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New York Democrats win tremendous majorities, however Cuomo stays a robust stumbling block to ongoing reform

Democrats took part in the elections and had to secure two seats in the Senate to achieve the super-major status they have long enjoyed in the congregation. The return to election night, which included no absentee ballot, put Republicans ahead of the curve in many races, but when the Post's votes were counted, Democrats took the lead across the state.

With AP calls and candidate concessions (including two from Republicans on Tuesday, one in the 40th district and the other in the 46th), Democrats have secured 40 seats and wide leads in two more, 39th and 60th. Party leaders who celebrated the expected milestone on Monday were able to push their final record to 43 if the 50th district, where Republicans have a three point lead, breaks their way.

These legislative super-majorities would, at least in theory, allow democratic legislators to override or at least override vetoes of Governor Andrew Cuomo, who despite his election as Democrat has long stood in the way of progressive reform. Cuomo was predictably smug about developments, noting that he still has a huge impact on the all-important state budget.

However, lawmakers could use their newfound power to bypass Cuomo's wishes in other areas, particularly redistribution. With a two-thirds vote, the Democrats could bypass a 2014 amendment to the state constitution, under the pretext of establishing an independent commission – a judge literally ordered that the word "independent" be removed from the description of the change because there was nothing of the sort – was actually designed to ensure that Republicans have a say in redistribution, no matter how small their minority might be.

If they stay united, the Albany Democrats could pass new Congress and legislative cards all by themselves. That would allow them to produce anything from extremely partisan gerrymanders to districts that the incumbents are supposed to protect to really fair cards.

Senate Majority Leader Andrea Stewart-Cousins ​​recently suggested keeping both partisan and civic goals in mind, saying at a press conference on Monday: "We're going to do the right thing. I believe we will be able to To draw lines that are. " They are cohesive and rational and can still achieve a democratic majority. "However, given New York's strong blue leaning, almost any card that isn't Republican Gerrymander's style should consistently result in Democratic majorities.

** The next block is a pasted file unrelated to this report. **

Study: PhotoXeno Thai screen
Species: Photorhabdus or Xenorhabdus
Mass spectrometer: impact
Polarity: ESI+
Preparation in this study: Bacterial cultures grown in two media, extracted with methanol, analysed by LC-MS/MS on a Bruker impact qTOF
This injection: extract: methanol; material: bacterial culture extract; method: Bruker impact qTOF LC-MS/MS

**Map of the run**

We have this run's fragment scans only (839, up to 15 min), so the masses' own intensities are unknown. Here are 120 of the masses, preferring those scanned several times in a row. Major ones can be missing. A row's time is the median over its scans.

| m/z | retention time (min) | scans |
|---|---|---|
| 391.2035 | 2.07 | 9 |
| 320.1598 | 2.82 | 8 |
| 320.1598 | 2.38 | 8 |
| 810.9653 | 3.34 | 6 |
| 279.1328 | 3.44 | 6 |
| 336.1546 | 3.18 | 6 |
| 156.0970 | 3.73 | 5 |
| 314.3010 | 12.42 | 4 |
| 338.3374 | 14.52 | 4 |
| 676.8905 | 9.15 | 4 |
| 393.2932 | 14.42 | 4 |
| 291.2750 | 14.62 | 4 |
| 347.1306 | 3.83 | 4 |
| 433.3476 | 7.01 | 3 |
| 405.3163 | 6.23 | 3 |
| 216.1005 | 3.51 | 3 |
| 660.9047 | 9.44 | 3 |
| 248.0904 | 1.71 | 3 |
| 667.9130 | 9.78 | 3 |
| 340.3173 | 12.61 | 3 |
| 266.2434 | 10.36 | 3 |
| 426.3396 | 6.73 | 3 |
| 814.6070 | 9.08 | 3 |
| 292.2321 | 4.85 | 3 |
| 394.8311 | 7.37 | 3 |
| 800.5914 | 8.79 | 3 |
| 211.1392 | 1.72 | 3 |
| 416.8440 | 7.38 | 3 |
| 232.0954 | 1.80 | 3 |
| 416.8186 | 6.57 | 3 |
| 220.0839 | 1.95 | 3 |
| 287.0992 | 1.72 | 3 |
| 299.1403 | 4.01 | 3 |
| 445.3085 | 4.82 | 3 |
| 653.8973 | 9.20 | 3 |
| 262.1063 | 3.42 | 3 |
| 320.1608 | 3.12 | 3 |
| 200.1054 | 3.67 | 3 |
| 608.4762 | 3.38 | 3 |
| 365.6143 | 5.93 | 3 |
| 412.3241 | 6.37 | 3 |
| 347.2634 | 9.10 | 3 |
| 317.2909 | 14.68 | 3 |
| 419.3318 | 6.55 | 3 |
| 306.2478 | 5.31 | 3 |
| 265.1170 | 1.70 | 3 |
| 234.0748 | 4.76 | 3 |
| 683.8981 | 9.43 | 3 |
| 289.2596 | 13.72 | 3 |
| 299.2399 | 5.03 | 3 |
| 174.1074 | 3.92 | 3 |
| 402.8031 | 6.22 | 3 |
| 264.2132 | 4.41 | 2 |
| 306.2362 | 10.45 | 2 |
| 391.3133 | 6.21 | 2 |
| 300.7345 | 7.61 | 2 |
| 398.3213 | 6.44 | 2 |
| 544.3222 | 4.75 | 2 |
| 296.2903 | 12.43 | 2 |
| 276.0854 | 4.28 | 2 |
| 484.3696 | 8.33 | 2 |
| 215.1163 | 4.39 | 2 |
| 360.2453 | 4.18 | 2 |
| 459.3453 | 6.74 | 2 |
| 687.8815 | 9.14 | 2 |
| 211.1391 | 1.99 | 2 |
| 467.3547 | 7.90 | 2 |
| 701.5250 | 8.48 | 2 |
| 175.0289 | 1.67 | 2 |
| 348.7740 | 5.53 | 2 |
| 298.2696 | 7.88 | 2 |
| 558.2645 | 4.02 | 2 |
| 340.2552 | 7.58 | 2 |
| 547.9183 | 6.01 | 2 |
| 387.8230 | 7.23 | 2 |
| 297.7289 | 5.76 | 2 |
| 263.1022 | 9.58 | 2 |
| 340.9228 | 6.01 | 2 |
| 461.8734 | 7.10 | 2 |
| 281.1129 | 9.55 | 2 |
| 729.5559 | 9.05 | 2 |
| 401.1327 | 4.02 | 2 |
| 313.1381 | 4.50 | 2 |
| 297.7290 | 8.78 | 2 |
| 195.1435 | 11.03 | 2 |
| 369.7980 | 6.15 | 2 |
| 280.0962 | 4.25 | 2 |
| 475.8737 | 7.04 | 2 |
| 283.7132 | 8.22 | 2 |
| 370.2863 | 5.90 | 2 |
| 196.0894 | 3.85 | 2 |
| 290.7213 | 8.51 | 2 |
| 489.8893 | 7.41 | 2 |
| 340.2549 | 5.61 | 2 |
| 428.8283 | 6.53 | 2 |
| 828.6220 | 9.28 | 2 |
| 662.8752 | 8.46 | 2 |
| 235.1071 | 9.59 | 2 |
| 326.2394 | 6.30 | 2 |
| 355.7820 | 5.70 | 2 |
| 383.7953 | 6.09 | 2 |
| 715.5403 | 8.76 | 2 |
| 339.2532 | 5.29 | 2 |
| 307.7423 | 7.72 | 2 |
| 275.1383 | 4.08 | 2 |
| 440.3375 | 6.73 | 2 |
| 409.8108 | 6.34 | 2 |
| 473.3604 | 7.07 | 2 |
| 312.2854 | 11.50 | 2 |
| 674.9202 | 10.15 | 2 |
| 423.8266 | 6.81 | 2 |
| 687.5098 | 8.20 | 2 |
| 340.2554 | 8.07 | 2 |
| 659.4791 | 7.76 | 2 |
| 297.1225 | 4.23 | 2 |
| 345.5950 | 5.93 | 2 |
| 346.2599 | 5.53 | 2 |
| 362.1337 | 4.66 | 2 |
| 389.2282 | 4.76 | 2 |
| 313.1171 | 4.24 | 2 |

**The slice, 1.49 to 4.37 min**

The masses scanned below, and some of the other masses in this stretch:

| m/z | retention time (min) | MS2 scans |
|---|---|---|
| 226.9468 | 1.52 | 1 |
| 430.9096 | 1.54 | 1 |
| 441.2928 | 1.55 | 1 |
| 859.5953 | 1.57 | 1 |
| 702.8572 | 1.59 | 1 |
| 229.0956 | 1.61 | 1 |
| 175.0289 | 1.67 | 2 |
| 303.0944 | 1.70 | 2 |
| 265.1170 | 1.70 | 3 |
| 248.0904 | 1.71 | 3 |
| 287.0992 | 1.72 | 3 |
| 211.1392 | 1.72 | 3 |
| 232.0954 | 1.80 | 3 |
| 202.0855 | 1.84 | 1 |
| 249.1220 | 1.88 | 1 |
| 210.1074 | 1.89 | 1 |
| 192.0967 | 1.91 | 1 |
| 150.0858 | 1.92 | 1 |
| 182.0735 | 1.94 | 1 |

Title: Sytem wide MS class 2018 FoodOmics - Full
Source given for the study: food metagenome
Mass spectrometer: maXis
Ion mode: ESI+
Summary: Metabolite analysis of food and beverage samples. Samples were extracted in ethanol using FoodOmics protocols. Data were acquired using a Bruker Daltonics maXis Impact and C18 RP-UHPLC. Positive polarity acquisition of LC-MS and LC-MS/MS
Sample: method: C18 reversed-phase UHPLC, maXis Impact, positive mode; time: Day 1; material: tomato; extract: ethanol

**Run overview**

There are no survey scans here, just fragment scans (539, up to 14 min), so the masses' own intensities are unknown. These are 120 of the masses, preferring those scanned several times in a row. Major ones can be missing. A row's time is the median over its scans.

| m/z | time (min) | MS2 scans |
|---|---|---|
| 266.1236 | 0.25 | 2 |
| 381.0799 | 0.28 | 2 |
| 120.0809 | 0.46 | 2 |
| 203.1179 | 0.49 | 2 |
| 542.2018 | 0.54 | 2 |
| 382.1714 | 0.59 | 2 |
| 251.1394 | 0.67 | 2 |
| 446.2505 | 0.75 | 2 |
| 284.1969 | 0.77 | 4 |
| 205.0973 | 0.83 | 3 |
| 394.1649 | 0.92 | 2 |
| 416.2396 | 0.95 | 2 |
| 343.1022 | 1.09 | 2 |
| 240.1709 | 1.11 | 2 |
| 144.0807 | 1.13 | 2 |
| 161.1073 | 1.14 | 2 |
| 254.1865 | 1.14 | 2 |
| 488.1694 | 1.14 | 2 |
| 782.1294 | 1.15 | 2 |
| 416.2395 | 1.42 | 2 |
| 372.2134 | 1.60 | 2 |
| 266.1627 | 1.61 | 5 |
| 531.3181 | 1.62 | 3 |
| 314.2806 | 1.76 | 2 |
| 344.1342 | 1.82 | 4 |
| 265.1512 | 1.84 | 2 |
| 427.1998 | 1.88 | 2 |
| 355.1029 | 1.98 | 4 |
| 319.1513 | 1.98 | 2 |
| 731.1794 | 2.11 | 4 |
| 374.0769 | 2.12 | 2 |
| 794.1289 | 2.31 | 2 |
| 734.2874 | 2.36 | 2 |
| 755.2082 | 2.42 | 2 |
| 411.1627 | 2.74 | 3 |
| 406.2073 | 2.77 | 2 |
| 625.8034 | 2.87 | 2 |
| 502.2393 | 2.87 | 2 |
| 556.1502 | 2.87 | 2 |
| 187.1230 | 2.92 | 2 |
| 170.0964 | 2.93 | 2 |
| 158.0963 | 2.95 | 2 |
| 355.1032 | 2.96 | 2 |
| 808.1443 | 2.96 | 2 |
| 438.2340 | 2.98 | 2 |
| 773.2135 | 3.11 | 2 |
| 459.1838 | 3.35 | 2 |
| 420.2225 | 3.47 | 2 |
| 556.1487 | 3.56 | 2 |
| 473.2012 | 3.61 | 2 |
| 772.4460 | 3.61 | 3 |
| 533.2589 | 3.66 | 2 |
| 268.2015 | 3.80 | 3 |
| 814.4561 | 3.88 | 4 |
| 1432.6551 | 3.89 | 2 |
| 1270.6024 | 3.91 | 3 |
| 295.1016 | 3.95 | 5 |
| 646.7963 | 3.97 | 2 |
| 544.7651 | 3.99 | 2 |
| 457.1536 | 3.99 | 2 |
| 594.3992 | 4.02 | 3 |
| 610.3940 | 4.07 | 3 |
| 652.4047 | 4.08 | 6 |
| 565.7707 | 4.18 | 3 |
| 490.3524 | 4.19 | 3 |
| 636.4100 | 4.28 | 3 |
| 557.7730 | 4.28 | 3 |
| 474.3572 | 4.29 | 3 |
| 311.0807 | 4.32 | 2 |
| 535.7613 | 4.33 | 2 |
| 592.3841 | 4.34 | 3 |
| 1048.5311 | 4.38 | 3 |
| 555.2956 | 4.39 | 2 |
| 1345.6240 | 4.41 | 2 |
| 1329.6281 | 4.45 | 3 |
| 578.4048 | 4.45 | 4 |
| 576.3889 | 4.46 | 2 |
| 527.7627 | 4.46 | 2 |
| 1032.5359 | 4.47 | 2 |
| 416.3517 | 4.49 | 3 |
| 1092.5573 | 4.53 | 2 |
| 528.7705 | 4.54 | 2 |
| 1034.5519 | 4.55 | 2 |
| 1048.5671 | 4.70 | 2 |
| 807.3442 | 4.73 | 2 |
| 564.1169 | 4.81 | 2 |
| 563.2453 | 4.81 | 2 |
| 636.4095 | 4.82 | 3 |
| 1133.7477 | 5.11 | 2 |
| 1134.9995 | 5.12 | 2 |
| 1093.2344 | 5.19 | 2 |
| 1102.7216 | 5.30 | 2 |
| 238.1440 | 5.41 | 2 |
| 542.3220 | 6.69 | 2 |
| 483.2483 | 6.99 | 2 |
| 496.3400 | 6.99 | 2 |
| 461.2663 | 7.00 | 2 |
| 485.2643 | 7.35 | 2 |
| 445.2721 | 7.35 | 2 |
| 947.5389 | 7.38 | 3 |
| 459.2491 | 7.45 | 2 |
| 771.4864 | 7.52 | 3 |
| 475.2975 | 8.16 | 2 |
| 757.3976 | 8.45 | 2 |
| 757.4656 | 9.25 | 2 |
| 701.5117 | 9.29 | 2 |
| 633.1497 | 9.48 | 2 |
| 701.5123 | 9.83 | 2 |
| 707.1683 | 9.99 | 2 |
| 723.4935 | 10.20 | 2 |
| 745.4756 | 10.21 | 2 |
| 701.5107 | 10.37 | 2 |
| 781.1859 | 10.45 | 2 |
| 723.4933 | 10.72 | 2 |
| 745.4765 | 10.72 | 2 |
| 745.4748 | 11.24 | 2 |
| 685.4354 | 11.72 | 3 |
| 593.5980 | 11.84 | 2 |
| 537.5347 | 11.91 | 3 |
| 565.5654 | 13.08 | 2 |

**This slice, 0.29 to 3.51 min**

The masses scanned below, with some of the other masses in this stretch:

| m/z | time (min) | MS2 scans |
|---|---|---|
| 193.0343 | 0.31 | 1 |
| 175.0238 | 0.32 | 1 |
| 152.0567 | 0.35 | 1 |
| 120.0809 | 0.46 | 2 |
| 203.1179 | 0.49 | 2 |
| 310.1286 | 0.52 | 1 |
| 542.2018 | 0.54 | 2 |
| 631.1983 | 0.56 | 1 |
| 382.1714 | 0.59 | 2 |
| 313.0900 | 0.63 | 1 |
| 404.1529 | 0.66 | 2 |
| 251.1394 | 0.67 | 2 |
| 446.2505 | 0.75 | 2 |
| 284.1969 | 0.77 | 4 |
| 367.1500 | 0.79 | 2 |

The big question, of course, is whether the Democrats can actually stick together. One obvious problem is Brooklyn's Senator Simcha Felder, a Conservative Democrat who has met Republicans for years and was only reassigned to the Democratic group last year. But beyond Felder or other problematic members … the budget remains.

As Democratic MP Dick Gottfried, who has served in the Chamber for half a century, put it in a very informative article by Edward McKinley of the Albany Times Union: "Even if we don't keep to the budget, if people think about it give." Governor having a rough time, always need to remember what the governor can do in the household. "Given Cuomo's notorious penchant for vindictiveness, Democrats crossing him for redistribution – or some other matter – could pay a heavy price when it comes time for what McKinley calls a" sweepstakes that puts the state's annual spending by around 170 Billions of dollars underpinned ".

If the entire party is against the governor, Democrats could find security in numbers. But Cuomo's ability to repel his real and perceived enemies can never be underestimated, and lawmakers will never forget that.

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